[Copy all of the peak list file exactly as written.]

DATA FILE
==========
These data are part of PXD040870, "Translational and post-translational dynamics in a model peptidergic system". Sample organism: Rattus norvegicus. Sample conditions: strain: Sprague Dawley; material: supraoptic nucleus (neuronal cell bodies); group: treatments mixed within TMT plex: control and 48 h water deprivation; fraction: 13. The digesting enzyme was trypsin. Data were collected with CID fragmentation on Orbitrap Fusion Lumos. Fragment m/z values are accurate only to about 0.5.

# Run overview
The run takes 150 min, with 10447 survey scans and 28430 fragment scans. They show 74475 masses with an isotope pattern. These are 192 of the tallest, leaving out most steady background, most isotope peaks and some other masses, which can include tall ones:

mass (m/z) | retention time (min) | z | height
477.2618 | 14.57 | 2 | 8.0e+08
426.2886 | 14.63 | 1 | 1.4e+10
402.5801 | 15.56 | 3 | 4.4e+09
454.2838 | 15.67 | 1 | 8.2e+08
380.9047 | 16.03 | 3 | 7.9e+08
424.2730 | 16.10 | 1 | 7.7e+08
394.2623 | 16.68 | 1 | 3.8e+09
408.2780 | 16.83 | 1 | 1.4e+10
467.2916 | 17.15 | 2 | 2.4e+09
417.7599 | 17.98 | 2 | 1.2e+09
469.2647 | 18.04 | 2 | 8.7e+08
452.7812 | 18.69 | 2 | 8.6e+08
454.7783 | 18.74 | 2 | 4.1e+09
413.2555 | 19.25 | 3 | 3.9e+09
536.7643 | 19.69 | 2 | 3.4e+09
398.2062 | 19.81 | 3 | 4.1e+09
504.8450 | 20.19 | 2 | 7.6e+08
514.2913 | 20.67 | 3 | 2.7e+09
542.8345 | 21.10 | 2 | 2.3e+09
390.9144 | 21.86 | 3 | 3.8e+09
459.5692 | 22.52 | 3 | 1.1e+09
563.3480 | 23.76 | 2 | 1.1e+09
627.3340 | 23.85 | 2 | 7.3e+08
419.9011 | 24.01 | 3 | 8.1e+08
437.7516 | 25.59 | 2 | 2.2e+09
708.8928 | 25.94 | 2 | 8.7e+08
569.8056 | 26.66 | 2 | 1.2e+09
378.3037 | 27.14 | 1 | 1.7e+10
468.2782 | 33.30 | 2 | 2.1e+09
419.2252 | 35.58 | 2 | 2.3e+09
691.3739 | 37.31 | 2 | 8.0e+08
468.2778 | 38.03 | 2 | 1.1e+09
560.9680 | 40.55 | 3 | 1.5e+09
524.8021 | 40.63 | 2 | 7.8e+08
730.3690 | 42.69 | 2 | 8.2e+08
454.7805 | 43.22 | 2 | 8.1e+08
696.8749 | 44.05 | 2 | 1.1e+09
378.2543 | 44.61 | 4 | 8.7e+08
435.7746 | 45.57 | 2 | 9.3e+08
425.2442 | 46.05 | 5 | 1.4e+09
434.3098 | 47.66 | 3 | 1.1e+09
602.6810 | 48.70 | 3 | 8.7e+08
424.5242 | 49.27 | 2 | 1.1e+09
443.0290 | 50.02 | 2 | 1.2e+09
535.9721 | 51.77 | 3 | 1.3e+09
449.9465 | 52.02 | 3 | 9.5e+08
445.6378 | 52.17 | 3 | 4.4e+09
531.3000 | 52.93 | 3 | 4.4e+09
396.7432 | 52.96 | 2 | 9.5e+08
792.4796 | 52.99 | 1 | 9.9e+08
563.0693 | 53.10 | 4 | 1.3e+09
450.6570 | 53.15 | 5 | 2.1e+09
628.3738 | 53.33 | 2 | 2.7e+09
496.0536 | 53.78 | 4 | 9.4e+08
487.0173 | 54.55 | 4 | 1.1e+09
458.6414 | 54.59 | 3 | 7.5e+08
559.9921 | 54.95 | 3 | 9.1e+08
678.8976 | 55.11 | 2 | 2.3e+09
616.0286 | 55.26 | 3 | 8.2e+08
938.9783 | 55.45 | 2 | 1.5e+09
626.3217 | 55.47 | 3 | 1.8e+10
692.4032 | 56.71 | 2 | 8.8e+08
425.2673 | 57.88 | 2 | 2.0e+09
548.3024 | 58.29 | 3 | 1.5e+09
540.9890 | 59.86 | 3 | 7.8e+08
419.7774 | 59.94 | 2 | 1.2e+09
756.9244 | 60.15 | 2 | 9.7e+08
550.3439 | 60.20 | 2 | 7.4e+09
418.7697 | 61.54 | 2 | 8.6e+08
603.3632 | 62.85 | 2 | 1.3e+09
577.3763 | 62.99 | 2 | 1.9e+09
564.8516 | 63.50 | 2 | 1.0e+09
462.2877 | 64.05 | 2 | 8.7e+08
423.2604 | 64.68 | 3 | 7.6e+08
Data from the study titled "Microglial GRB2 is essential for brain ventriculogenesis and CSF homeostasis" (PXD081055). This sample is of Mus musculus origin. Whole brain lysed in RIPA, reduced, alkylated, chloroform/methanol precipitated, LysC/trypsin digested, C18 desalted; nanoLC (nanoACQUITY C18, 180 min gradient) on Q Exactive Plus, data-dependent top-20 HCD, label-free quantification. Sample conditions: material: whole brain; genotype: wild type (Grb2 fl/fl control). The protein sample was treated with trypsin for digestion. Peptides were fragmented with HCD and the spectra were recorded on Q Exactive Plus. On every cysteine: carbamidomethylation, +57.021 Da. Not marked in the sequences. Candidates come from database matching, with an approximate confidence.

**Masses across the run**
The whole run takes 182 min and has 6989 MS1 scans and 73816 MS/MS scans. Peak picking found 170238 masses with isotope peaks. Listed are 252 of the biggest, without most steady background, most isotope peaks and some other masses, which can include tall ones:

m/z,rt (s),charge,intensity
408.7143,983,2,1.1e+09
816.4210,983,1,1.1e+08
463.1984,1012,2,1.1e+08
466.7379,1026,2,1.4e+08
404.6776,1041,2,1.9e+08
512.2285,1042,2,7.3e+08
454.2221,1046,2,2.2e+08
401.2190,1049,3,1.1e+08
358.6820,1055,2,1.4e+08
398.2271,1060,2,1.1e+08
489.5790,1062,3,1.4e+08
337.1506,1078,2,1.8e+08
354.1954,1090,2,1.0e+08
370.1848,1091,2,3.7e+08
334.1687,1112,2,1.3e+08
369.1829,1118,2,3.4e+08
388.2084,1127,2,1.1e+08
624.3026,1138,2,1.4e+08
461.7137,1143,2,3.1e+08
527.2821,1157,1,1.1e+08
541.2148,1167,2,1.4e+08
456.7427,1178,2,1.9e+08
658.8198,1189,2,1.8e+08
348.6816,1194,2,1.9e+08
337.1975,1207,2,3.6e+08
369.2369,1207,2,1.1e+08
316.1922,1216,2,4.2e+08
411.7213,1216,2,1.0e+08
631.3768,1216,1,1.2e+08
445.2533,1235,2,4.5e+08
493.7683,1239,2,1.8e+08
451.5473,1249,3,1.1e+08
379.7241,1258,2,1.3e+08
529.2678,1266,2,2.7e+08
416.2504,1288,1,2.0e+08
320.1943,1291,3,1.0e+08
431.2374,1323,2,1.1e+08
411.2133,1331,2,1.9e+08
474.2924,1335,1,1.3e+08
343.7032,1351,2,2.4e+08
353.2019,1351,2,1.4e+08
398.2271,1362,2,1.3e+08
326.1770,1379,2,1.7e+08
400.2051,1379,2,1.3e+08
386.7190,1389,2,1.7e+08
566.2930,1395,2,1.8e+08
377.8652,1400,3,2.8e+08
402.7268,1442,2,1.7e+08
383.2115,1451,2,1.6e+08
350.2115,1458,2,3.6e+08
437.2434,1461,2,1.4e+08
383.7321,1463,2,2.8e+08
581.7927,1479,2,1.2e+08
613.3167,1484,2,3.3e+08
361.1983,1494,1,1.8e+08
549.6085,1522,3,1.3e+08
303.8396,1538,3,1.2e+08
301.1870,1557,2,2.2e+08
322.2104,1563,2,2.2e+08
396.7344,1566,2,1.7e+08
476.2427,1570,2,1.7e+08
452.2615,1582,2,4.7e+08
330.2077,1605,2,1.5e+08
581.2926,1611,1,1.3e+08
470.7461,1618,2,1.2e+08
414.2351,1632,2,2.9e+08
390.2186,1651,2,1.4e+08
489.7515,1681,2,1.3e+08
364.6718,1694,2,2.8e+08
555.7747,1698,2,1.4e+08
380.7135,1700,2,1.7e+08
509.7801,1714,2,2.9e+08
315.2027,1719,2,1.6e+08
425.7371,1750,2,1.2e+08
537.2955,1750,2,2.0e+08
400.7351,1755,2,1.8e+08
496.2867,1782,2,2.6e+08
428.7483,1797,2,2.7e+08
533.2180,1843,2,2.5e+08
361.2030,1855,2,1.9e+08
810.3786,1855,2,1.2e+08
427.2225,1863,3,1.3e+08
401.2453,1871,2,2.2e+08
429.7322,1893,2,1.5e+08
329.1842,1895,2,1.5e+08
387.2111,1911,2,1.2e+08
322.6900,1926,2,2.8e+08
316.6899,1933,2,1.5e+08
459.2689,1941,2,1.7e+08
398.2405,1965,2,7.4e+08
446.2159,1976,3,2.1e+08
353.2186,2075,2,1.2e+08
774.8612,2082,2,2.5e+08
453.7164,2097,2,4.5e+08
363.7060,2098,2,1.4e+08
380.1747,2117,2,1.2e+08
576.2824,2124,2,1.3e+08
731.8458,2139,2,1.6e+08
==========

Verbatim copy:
These data are part of PXD040870, "Translational and post-translational dynamics in a model peptidergic system". Sample organism: Rattus norvegicus. Sample conditions: strain: Sprague Dawley; material: supraoptic nucleus (neuronal cell bodies); group: treatments mixed within TMT plex: control and 48 h water deprivation; fraction: 13. The digesting enzyme was trypsin. Data were collected with CID fragmentation on Orbitrap Fusion Lumos. Fragment m/z values are accurate only to about 0.5.

# Run overview
The run takes 150 min, with 10447 survey scans and 28430 fragment scans. They show 74475 masses with an isotope pattern. These are 192 of the tallest, leaving out most steady background, most isotope peaks and some other masses, which can include tall ones:

mass (m/z) | retention time (min) | z | height
477.2618 | 14.57 | 2 | 8.0e+08
426.2886 | 14.63 | 1 | 1.4e+10
402.5801 | 15.56 | 3 | 4.4e+09
454.2838 | 15.67 | 1 | 8.2e+08
380.9047 | 16.03 | 3 | 7.9e+08
424.2730 | 16.10 | 1 | 7.7e+08
394.2623 | 16.68 | 1 | 3.8e+09
408.2780 | 16.83 | 1 | 1.4e+10
467.2916 | 17.15 | 2 | 2.4e+09
417.7599 | 17.98 | 2 | 1.2e+09
469.2647 | 18.04 | 2 | 8.7e+08
452.7812 | 18.69 | 2 | 8.6e+08
454.7783 | 18.74 | 2 | 4.1e+09
413.2555 | 19.25 | 3 | 3.9e+09
536.7643 | 19.69 | 2 | 3.4e+09
398.2062 | 19.81 | 3 | 4.1e+09
504.8450 | 20.19 | 2 | 7.6e+08
514.2913 | 20.67 | 3 | 2.7e+09
542.8345 | 21.10 | 2 | 2.3e+09
390.9144 | 21.86 | 3 | 3.8e+09
459.5692 | 22.52 | 3 | 1.1e+09
563.3480 | 23.76 | 2 | 1.1e+09
627.3340 | 23.85 | 2 | 7.3e+08
419.9011 | 24.01 | 3 | 8.1e+08
437.7516 | 25.59 | 2 | 2.2e+09
708.8928 | 25.94 | 2 | 8.7e+08
569.8056 | 26.66 | 2 | 1.2e+09
378.3037 | 27.14 | 1 | 1.7e+10
468.2782 | 33.30 | 2 | 2.1e+09
419.2252 | 35.58 | 2 | 2.3e+09
691.3739 | 37.31 | 2 | 8.0e+08
468.2778 | 38.03 | 2 | 1.1e+09
560.9680 | 40.55 | 3 | 1.5e+09
524.8021 | 40.63 | 2 | 7.8e+08
730.3690 | 42.69 | 2 | 8.2e+08
454.7805 | 43.22 | 2 | 8.1e+08
696.8749 | 44.05 | 2 | 1.1e+09
378.2543 | 44.61 | 4 | 8.7e+08
435.7746 | 45.57 | 2 | 9.3e+08
425.2442 | 46.05 | 5 | 1.4e+09
434.3098 | 47.66 | 3 | 1.1e+09
602.6810 | 48.70 | 3 | 8.7e+08
424.5242 | 49.27 | 2 | 1.1e+09
443.0290 | 50.02 | 2 | 1.2e+09
535.9721 | 51.77 | 3 | 1.3e+09
449.9465 | 52.02 | 3 | 9.5e+08
445.6378 | 52.17 | 3 | 4.4e+09
531.3000 | 52.93 | 3 | 4.4e+09
396.7432 | 52.96 | 2 | 9.5e+08
792.4796 | 52.99 | 1 | 9.9e+08
563.0693 | 53.10 | 4 | 1.3e+09
450.6570 | 53.15 | 5 | 2.1e+09
628.3738 | 53.33 | 2 | 2.7e+09
496.0536 | 53.78 | 4 | 9.4e+08
487.0173 | 54.55 | 4 | 1.1e+09
458.6414 | 54.59 | 3 | 7.5e+08
559.9921 | 54.95 | 3 | 9.1e+08
678.8976 | 55.11 | 2 | 2.3e+09
616.0286 | 55.26 | 3 | 8.2e+08
938.9783 | 55.45 | 2 | 1.5e+09
626.3217 | 55.47 | 3 | 1.8e+10
692.4032 | 56.71 | 2 | 8.8e+08
425.2673 | 57.88 | 2 | 2.0e+09
548.3024 | 58.29 | 3 | 1.5e+09
540.9890 | 59.86 | 3 | 7.8e+08
419.7774 | 59.94 | 2 | 1.2e+09
756.9244 | 60.15 | 2 | 9.7e+08
550.3439 | 60.20 | 2 | 7.4e+09
418.7697 | 61.54 | 2 | 8.6e+08
603.3632 | 62.85 | 2 | 1.3e+09
577.3763 | 62.99 | 2 | 1.9e+09
564.8516 | 63.50 | 2 | 1.0e+09
462.2877 | 64.05 | 2 | 8.7e+08
423.2604 | 64.68 | 3 | 7.6e+08
Data from the study titled "Microglial GRB2 is essential for brain ventriculogenesis and CSF homeostasis" (PXD081055). This sample is of Mus musculus origin. Whole brain lysed in RIPA, reduced, alkylated, chloroform/methanol precipitated, LysC/trypsin digested, C18 desalted; nanoLC (nanoACQUITY C18, 180 min gradient) on Q Exactive Plus, data-dependent top-20 HCD, label-free quantification. Sample conditions: material: whole brain; genotype: wild type (Grb2 fl/fl control). The protein sample was treated with trypsin for digestion. Peptides were fragmented with HCD and the spectra were recorded on Q Exactive Plus. On every cysteine: carbamidomethylation, +57.021 Da. Not marked in the sequences. Candidates come from database matching, with an approximate confidence.

**Masses across the run**
The whole run takes 182 min and has 6989 MS1 scans and 73816 MS/MS scans. Peak picking found 170238 masses with isotope peaks. Listed are 252 of the biggest, without most steady background, most isotope peaks and some other masses, which can include tall ones:

m/z,rt (s),charge,intensity
408.7143,983,2,1.1e+09
816.4210,983,1,1.1e+08
463.1984,1012,2,1.1e+08
466.7379,1026,2,1.4e+08
404.6776,1041,2,1.9e+08
512.2285,1042,2,7.3e+08
454.2221,1046,2,2.2e+08
401.2190,1049,3,1.1e+08
358.6820,1055,2,1.4e+08
398.2271,1060,2,1.1e+08
489.5790,1062,3,1.4e+08
337.1506,1078,2,1.8e+08
354.1954,1090,2,1.0e+08
370.1848,1091,2,3.7e+08
334.1687,1112,2,1.3e+08
369.1829,1118,2,3.4e+08
388.2084,1127,2,1.1e+08
624.3026,1138,2,1.4e+08
461.7137,1143,2,3.1e+08
527.2821,1157,1,1.1e+08
541.2148,1167,2,1.4e+08
456.7427,1178,2,1.9e+08
658.8198,1189,2,1.8e+08
348.6816,1194,2,1.9e+08
337.1975,1207,2,3.6e+08
369.2369,1207,2,1.1e+08
316.1922,1216,2,4.2e+08
411.7213,1216,2,1.0e+08
631.3768,1216,1,1.2e+08
445.2533,1235,2,4.5e+08
493.7683,1239,2,1.8e+08
451.5473,1249,3,1.1e+08
379.7241,1258,2,1.3e+08
529.2678,1266,2,2.7e+08
416.2504,1288,1,2.0e+08
320.1943,1291,3,1.0e+08
431.2374,1323,2,1.1e+08
411.2133,1331,2,1.9e+08
474.2924,1335,1,1.3e+08
343.7032,1351,2,2.4e+08
353.2019,1351,2,1.4e+08
398.2271,1362,2,1.3e+08
326.1770,1379,2,1.7e+08
400.2051,1379,2,1.3e+08
386.7190,1389,2,1.7e+08
566.2930,1395,2,1.8e+08
377.8652,1400,3,2.8e+08
402.7268,1442,2,1.7e+08
383.2115,1451,2,1.6e+08
350.2115,1458,2,3.6e+08
437.2434,1461,2,1.4e+08
383.7321,1463,2,2.8e+08
581.7927,1479,2,1.2e+08
613.3167,1484,2,3.3e+08
361.1983,1494,1,1.8e+08
549.6085,1522,3,1.3e+08
303.8396,1538,3,1.2e+08
301.1870,1557,2,2.2e+08
322.2104,1563,2,2.2e+08
396.7344,1566,2,1.7e+08
476.2427,1570,2,1.7e+08
452.2615,1582,2,4.7e+08
330.2077,1605,2,1.5e+08
581.2926,1611,1,1.3e+08
470.7461,1618,2,1.2e+08
414.2351,1632,2,2.9e+08
390.2186,1651,2,1.4e+08
489.7515,1681,2,1.3e+08
364.6718,1694,2,2.8e+08
555.7747,1698,2,1.4e+08
380.7135,1700,2,1.7e+08
509.7801,1714,2,2.9e+08
315.2027,1719,2,1.6e+08
425.7371,1750,2,1.2e+08
537.2955,1750,2,2.0e+08
400.7351,1755,2,1.8e+08
496.2867,1782,2,2.6e+08
428.7483,1797,2,2.7e+08
533.2180,1843,2,2.5e+08
361.2030,1855,2,1.9e+08
810.3786,1855,2,1.2e+08
427.2225,1863,3,1.3e+08
401.2453,1871,2,2.2e+08
429.7322,1893,2,1.5e+08
329.1842,1895,2,1.5e+08
387.2111,1911,2,1.2e+08
322.6900,1926,2,2.8e+08
316.6899,1933,2,1.5e+08
459.2689,1941,2,1.7e+08
398.2405,1965,2,7.4e+08
446.2159,1976,3,2.1e+08
353.2186,2075,2,1.2e+08
774.8612,2082,2,2.5e+08
453.7164,2097,2,4.5e+08
363.7060,2098,2,1.4e+08
380.1747,2117,2,1.2e+08
576.2824,2124,2,1.3e+08
731.8458,2139,2,1.6e+08